In the beginning of November, the Church celebrates All Saints Day. Did you know that All Saints Day is a Holy Day of Obligation? Do you know why the Church finds this day so important that every single Catholic is called to attend Mass?
This special day gives us the chance to celebrate and honor the men, women, and teens who have been canonized by the Catholic Church. This day has been celebrated since the early fourth century. In fact, in some Catholic countries around the world, All Saints Day is observed as a public holiday. For us here in the United States, Nov. 1 is not a holiday; but it is a day that Catholics make the time to attend a Mass or service at their parish.
When you go to the Church on Nov. 1 for All Saints Day, you’ll hear the Gospel from Matthew that is called the Sermon on the Mount. It is in this Gospel passage where we hear The Beatitudes: the ways in which we are called to live so that our actions are aligned with the Kingdom of God. They are the blueprint to living a good Catholic life full of love and true happiness. The beauty of the Beatitudes is that they are meant for people of all ages and apply to all time periods; they can be relatable to anyone.
The Beatitudes are challenging at times because they move us past the status quo of our daily lives. They open us up to making connections with our neighbors and strangers. When we do our best to live out the Beatitudes, we contribute to building up the Kingdom of God here on earth. On All Saints Day, we pray in a special way to the saints so that they will intercede on our behalf and help us make good choices in our lives. We are praying with them to God; the saints boost our prayers to him. That’s what it means to live in communion with the saints.
How do you become a Saint?
There is a three-step process to becoming a saint in the eyes of the Catholic Church. First a candidate becomes “Venerable,” then “Blessed” and then “Saint.” The title “Venerable” is given to a person who has passed away that is formally recognized by the Pope as someone who lived a “heroically virtuous life” (USCCB) or was a martyr of the faith. To be considered “Blessed,” they must also have one miracle acquired through intercession. This means a miracle needed to have happened after someone prayed with them to God. For martyrs, however, a miracle is not required prior to beatification. Canonization and the title of “Saint” requires two miracles. It is good to note that the Pope may waive these requirements if he so chooses.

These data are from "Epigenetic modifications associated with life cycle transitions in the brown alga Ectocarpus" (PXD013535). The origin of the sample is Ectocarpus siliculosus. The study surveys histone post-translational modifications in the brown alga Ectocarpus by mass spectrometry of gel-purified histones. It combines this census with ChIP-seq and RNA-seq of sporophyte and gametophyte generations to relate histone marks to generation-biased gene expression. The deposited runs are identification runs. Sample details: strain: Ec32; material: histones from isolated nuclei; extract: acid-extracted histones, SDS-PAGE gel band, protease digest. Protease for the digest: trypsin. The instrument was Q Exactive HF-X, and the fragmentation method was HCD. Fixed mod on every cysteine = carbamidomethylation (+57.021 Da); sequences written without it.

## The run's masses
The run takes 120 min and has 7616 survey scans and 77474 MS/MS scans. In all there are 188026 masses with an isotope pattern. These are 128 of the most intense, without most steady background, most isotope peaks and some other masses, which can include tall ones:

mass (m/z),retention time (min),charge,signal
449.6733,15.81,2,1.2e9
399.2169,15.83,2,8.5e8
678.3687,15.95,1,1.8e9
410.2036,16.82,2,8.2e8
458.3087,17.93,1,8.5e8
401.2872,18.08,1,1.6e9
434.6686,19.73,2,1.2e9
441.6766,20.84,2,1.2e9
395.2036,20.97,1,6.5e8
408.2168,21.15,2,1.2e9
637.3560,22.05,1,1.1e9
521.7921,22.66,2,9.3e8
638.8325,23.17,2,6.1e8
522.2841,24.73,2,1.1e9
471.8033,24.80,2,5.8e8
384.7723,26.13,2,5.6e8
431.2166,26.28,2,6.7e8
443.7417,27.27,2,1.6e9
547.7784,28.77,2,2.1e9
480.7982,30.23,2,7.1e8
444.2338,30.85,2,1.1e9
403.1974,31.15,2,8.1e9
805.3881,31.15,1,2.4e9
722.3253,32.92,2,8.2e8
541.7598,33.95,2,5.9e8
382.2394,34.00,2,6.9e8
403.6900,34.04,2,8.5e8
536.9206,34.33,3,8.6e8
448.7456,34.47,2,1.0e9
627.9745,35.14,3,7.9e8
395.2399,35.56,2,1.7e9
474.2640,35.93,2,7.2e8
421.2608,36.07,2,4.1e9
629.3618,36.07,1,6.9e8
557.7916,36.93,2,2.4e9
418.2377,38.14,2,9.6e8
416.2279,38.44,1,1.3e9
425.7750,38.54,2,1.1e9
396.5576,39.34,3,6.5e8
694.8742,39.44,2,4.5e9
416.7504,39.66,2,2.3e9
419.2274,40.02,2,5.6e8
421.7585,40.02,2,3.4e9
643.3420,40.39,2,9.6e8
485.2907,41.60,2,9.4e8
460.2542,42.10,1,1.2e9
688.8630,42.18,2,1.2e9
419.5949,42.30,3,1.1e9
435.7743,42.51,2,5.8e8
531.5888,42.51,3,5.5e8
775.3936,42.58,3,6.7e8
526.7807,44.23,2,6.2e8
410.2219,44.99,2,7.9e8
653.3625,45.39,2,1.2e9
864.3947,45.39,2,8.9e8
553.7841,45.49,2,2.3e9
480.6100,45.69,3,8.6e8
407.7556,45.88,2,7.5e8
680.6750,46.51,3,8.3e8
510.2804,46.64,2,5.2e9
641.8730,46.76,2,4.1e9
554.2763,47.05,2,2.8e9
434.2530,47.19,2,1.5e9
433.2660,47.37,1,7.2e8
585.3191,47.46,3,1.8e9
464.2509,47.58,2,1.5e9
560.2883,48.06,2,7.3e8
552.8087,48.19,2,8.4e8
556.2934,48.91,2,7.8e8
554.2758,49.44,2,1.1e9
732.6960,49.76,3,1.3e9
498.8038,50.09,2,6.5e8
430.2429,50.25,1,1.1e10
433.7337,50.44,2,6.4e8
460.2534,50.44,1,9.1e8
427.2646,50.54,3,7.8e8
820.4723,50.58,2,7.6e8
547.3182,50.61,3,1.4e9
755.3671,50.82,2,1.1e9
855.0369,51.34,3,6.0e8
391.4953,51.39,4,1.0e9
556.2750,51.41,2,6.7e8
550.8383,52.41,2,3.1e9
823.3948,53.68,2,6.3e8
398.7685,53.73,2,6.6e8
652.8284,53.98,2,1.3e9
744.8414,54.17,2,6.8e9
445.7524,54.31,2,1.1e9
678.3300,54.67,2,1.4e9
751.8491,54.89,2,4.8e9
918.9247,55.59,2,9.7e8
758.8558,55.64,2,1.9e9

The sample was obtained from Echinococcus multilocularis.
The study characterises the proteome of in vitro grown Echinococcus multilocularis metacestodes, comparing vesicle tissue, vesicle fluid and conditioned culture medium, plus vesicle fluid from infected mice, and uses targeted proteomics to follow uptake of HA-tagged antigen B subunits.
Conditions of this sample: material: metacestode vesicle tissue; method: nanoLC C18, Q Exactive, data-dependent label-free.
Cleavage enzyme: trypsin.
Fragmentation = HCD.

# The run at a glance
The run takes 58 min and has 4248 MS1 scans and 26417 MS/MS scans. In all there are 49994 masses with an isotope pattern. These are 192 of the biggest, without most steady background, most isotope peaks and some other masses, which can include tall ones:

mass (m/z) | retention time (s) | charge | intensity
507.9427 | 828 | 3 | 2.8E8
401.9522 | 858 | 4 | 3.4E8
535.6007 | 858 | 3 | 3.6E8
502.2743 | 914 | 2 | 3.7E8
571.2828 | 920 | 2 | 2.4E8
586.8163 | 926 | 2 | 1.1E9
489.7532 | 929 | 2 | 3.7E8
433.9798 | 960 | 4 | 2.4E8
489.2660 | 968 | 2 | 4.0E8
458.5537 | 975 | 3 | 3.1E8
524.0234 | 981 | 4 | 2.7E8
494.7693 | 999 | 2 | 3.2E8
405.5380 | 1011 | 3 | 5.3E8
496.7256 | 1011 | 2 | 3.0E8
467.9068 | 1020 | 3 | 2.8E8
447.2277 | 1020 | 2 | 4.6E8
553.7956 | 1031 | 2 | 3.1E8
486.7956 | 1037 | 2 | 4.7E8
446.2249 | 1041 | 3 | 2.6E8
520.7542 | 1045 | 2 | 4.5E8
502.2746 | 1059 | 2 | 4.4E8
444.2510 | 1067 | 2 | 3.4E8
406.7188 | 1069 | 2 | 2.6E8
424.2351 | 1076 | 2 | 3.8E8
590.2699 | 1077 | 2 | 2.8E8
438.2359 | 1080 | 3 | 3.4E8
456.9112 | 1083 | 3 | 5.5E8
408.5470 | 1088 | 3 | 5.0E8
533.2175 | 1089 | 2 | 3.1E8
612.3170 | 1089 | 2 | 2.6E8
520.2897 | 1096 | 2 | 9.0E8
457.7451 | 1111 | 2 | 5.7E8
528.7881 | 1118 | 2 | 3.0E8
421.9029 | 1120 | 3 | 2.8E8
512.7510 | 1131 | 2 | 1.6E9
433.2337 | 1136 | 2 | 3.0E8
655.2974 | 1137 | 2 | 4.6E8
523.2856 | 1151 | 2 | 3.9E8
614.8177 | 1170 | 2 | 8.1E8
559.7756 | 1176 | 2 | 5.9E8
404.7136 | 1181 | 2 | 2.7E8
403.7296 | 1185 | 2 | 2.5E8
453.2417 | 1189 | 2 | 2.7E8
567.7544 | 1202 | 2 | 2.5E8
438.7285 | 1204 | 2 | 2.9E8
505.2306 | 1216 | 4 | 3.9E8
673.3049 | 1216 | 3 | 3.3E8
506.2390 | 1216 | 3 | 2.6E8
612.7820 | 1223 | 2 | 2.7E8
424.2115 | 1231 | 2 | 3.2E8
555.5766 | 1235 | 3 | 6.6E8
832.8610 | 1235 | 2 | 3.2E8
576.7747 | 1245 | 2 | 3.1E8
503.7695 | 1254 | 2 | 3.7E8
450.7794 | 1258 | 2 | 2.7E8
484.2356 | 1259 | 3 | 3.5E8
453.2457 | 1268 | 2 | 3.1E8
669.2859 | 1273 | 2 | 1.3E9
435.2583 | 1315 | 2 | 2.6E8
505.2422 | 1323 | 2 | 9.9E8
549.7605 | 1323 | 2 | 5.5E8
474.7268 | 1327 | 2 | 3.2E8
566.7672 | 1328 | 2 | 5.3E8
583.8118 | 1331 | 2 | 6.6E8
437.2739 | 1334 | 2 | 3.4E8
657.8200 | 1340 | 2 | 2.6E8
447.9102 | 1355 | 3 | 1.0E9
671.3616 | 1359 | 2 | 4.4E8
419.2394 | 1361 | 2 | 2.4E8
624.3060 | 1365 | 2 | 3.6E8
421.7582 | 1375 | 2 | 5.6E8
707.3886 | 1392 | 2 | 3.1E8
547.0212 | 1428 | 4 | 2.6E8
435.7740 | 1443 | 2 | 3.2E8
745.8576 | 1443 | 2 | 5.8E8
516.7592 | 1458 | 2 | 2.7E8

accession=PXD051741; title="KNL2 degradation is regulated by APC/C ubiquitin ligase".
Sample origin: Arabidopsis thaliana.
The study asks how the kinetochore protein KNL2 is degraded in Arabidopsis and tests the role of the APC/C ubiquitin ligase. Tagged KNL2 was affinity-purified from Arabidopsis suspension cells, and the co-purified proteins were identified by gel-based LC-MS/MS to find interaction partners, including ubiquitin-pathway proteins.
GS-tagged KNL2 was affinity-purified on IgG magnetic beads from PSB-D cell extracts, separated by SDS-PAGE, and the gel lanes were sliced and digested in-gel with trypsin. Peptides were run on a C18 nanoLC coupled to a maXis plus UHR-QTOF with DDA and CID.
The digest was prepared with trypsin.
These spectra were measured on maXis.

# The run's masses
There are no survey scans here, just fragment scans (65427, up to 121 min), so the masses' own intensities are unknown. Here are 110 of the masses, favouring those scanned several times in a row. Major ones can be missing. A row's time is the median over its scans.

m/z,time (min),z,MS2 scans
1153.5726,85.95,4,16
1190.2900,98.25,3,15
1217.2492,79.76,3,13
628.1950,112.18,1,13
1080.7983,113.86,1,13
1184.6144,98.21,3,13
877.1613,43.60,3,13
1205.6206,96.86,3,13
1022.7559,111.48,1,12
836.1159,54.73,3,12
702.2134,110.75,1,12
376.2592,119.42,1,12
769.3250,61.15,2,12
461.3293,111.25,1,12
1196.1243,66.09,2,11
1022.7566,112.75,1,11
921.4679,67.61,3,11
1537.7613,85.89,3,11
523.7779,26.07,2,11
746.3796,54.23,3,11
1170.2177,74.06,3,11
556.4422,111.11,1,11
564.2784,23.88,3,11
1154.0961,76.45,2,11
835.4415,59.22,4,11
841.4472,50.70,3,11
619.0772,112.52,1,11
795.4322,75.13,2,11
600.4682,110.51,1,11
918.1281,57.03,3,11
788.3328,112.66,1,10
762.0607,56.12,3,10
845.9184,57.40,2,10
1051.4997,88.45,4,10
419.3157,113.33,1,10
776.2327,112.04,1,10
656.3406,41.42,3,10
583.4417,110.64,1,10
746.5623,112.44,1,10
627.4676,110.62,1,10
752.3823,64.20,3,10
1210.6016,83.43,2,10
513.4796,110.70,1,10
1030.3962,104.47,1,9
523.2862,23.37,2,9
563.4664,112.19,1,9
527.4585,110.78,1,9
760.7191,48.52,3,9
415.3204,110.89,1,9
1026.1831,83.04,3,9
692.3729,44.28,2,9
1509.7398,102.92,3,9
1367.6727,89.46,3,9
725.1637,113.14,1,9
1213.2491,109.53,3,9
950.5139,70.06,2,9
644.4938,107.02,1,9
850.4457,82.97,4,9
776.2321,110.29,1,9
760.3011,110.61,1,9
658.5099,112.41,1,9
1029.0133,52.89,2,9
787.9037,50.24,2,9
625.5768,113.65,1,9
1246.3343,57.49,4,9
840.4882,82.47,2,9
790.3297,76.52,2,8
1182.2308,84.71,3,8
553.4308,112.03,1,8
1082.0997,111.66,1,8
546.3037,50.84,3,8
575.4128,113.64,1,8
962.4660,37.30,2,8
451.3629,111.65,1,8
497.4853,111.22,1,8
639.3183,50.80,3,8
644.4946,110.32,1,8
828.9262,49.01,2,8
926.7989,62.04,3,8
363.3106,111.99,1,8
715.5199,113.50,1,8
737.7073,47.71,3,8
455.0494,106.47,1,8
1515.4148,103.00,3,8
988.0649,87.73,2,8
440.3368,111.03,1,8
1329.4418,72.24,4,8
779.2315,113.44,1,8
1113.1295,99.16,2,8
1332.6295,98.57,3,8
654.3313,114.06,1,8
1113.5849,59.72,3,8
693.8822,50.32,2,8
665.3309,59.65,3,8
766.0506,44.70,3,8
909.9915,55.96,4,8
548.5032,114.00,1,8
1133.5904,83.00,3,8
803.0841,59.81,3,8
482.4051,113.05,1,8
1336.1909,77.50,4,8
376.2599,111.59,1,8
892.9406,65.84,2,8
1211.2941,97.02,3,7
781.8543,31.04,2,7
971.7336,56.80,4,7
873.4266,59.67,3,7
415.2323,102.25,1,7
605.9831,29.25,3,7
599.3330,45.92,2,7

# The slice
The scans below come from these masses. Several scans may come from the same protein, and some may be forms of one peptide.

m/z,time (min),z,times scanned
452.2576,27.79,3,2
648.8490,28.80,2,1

Living a life worthy of sainthood
Jesus gave us a blueprint to follow with the Beatitudes, and the Lord gave us the saints to help us along the way. It was St. Francis who prayed, “Lord, make me an instrument of your peace; where there is hatred, let me sow love; where there is injury, pardon; where there is doubt, faith; where there is despair, hope; where there is darkness, light; and where there is sadness, joy.” We ask the Lord to give us the gifts to be able to live a life of love and compassion. We are called to be an instrument of light and peace in our world. With the help of the gifts of the Holy Spirit, the loving kindness of Jesus, the communion of saints and our lifelong learning, we too can become saints.
We need to make sure that we live our lives with the mindset that we all should “pray as though everything depended on God [but] work as though everything depended on [us]” (St. Augustine). It’s up to us to be the image of God in our own little corners of the world. We’re all just out here living our day to day lives as saints in training.
Lisa Ann Limongello is parish catechetical leader in the linked parish community of St. James, Pennington, St. Alphonsus, Hopewell, and St. George, Titusville, as well as in St. Luke Parish, Toms River.